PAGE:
Comedic Immunity

A Canadian newspaper chain has taken exception to Cheech and Chong criticizing Prime Minister Stephen Harper for his regressive cannabis policies.


It’s not an exhaustive list, but here are some things Canada needs, followed by something that this country does not need.

Canada needs to return to its budding glory as a world leader in aerospace technology. When the Avro Arrow was cancelled in the 1950s, many of our best aerospace engineers and technicians followed the jobs to the U.S. It has not significantly turned around yet.


Canada also needs a continued sense of self-worth. It has been growing of late, for which we can thank the 2010 Olympics, international success of our athletes, comedians, actors and musicians, financial stability in the midst of a global economic crisis, and worldwide humanitarian aid – again, well out of proportion to our population. There’s more, but here’s something we do not need: Americans offering us unsolicited advice.

We don’t need Hilary Clinton telling us what our military obligations are in Afghanistan. We made our commitment, we’ve lived up to it, we stated our case and we’re leaving next year.


And we don’t need a couple of stoners ( Tommy Chong, who is originally from Edmonton, and American Cheech Marin ), addicts or not, holding what can only be described as a “bitchfest” to gripe about Canada’s rules regarding marijuana.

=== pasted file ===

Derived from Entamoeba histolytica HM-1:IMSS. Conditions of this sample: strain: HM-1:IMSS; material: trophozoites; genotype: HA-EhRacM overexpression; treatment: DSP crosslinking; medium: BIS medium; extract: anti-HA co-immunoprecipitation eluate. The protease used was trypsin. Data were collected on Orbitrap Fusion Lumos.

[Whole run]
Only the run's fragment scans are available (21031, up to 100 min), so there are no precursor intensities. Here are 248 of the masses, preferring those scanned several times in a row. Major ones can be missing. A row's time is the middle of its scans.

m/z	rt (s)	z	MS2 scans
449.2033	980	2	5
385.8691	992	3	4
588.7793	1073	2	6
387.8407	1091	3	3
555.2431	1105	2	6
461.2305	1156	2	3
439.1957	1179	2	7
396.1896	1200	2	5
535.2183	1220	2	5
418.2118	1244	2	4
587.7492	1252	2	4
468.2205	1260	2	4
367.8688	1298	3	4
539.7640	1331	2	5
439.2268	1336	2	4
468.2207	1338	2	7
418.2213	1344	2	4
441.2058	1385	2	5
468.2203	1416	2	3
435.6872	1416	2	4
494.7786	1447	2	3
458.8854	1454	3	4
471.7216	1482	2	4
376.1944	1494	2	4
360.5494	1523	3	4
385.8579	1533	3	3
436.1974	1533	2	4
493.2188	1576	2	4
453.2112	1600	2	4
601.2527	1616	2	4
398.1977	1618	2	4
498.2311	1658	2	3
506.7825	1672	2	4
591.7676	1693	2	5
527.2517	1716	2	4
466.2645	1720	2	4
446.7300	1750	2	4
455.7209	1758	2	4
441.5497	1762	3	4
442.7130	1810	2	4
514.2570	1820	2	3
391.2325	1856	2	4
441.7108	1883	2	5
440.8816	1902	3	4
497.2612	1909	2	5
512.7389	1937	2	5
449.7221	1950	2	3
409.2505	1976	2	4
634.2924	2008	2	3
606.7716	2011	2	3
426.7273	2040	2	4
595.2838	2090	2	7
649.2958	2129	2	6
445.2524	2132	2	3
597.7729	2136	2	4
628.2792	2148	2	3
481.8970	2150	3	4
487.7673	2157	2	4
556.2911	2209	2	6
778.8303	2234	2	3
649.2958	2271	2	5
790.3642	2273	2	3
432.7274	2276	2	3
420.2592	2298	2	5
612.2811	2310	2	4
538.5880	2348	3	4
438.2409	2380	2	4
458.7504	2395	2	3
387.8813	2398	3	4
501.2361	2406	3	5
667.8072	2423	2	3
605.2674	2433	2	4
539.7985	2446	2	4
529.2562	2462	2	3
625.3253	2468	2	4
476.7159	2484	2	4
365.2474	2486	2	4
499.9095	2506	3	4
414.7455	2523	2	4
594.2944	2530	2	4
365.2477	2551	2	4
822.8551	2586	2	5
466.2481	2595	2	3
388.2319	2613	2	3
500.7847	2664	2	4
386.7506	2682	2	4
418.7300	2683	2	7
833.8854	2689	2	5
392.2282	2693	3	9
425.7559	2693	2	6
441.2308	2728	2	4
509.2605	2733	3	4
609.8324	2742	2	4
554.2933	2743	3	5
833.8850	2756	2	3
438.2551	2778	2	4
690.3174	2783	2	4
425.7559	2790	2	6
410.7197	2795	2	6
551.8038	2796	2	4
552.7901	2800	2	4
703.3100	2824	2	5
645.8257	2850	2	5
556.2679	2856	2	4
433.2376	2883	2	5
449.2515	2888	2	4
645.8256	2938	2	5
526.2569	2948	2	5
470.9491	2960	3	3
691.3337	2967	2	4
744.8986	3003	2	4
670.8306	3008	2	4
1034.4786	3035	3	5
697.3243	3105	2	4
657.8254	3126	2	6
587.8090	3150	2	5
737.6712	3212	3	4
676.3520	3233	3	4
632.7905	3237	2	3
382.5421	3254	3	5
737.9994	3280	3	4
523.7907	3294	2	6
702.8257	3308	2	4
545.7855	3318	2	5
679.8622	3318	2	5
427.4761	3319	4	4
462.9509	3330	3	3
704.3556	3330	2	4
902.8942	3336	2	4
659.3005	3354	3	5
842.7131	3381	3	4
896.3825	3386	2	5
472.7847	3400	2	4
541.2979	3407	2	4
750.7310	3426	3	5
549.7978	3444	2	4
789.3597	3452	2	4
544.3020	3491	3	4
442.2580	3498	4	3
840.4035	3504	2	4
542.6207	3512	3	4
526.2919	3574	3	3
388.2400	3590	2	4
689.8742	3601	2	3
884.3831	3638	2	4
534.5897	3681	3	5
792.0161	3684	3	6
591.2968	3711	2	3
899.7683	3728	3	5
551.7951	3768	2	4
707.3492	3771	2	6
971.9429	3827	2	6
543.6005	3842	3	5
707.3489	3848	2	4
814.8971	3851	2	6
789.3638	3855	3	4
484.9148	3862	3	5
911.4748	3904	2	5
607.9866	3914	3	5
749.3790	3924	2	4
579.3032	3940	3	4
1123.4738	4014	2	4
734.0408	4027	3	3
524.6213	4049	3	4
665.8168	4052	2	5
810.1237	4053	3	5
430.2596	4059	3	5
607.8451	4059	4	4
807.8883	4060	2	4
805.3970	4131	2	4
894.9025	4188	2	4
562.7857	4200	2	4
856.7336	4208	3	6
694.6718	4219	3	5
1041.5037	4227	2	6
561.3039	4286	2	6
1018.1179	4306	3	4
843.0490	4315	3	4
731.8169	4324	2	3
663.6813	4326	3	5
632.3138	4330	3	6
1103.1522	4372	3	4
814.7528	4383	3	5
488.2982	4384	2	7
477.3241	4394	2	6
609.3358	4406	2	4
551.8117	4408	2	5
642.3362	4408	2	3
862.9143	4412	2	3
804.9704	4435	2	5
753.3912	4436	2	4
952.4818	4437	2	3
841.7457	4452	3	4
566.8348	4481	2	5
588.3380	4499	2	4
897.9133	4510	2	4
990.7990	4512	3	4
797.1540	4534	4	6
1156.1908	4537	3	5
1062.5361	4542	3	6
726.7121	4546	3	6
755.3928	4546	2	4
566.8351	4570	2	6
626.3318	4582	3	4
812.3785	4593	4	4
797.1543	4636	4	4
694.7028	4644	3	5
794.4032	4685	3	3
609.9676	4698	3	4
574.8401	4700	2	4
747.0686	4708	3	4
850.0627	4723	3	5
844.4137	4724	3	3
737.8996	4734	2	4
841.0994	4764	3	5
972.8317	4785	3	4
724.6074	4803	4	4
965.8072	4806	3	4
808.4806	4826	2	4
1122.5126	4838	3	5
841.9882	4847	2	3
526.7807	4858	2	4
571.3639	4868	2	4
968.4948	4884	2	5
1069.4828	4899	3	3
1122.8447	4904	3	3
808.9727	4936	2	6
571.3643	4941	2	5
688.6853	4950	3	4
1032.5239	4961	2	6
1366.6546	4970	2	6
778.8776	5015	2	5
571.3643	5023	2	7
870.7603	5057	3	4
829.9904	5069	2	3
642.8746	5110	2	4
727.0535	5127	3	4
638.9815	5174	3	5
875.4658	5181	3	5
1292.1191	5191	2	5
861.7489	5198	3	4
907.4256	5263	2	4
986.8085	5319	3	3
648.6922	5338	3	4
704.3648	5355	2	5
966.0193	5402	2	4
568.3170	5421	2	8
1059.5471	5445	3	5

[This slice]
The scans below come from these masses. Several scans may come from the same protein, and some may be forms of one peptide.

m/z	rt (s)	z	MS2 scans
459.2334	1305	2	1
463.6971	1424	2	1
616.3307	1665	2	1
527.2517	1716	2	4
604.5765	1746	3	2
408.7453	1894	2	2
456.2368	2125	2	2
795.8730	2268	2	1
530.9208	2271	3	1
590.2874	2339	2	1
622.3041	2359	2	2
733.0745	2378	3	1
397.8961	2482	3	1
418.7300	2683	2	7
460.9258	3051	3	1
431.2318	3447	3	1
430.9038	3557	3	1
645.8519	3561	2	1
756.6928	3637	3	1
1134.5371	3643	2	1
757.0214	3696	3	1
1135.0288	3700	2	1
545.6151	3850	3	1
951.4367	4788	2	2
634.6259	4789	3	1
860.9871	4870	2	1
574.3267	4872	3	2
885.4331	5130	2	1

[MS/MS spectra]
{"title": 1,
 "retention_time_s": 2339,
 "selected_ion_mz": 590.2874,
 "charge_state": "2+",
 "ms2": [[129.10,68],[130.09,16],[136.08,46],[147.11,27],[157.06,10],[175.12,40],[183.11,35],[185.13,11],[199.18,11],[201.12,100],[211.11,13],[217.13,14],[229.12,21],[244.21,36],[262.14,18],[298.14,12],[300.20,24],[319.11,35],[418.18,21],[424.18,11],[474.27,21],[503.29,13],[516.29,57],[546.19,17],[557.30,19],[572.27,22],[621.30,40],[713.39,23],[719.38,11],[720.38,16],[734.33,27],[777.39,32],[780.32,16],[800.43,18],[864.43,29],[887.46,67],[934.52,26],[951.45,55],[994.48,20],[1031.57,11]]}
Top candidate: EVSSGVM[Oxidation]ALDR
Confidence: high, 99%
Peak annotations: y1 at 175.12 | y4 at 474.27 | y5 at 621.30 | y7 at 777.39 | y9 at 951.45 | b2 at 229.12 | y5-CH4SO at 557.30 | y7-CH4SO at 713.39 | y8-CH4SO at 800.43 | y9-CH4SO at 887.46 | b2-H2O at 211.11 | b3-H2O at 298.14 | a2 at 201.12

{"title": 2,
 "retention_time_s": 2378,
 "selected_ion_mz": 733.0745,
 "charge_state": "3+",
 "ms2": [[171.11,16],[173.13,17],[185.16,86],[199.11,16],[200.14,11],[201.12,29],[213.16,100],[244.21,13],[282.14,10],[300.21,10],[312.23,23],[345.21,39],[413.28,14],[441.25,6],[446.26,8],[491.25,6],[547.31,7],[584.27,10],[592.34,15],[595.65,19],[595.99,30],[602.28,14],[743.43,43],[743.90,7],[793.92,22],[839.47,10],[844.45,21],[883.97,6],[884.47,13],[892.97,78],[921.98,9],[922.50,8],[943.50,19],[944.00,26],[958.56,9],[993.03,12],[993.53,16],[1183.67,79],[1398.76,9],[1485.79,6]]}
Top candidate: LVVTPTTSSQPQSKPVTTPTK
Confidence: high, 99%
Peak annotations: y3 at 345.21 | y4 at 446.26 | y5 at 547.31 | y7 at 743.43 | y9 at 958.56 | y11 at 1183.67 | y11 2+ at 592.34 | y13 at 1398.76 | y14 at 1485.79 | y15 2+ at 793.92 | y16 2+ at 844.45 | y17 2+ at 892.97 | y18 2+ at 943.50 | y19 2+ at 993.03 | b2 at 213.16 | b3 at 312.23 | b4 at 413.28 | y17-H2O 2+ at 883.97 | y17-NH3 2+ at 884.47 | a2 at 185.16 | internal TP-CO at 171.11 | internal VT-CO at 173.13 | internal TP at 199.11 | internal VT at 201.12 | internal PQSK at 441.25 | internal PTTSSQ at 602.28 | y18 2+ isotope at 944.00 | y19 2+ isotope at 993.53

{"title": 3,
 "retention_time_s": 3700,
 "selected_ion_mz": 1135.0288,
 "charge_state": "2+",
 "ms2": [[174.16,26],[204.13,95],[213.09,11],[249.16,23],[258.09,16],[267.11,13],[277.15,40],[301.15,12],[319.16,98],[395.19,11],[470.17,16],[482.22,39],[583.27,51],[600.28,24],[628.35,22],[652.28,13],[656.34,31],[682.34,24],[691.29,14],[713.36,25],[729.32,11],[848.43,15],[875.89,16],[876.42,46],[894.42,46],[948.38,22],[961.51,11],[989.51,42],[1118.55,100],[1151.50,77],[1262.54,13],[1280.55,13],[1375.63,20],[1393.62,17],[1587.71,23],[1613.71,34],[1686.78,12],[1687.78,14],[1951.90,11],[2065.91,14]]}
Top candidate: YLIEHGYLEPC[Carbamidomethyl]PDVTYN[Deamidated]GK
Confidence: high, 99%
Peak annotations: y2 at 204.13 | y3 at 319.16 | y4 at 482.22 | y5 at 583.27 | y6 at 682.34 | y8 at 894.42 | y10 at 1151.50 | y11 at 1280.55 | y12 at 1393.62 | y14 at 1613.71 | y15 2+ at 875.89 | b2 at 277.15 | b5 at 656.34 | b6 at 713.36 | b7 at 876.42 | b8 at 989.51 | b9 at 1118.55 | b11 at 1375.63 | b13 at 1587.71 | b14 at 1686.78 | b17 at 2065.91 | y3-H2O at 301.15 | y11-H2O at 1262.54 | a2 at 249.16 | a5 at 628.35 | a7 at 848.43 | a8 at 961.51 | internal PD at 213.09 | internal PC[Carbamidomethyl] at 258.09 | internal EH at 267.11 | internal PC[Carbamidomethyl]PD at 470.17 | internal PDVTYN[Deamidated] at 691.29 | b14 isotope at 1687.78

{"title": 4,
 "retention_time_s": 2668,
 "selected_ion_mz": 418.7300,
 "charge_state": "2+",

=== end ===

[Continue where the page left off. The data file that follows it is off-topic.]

That anyone would come here and insult our national leader shows a gross lack of respect for a sovereign nation of which he is not a part. Marin was a guest for a comedy show in Montreal but he used the opportunity to insult the entire country. Whether we took offence or not ( and many wouldn’t ) doesn’t change the fact that it was crass and disrespectful.

Canadians have long been criticized of having low self-esteem.

Accepting such rudeness indicates the criticism is just.

What gives them the right?

It’s a secondary matter whether or not you like Prime Minister Stephen Harper. The office itself demands a certain amount of respect and if Canadians want to breach that standard, that’s our right because we’re citizens and we vote and we live here.

But for anyone else to insult our leaders, our politics, our laws, our culture, well, that we don’t need.

Here’s a map. Go home.


Of course, it is not as though Canadian comedians who have gained international success have not cashed in on making fun of U.S. leaders, politics, laws and culture. See for example Rick Mercer talking to Americans.

Or Canadian talk show hosts prank calling Sarah Palin.

When did political leaders become immune from critics, comedians and satirists from other countries?

Of course, Canadians do not like being bullied by Americans, but Cheech and Chong are comedians, and they did not insult Canadians or Canadian culture. American Cheech Marin called Harper a “douchebag” for trying to import U.S. drug policies, while Canadian Tommy Chong implied that Harper is a G.W. Bush wannabe, and they are right. When it comes to drug policy, Harper is an international embarrassment, and Canadians deserve to be reminded of that, especially by Americans.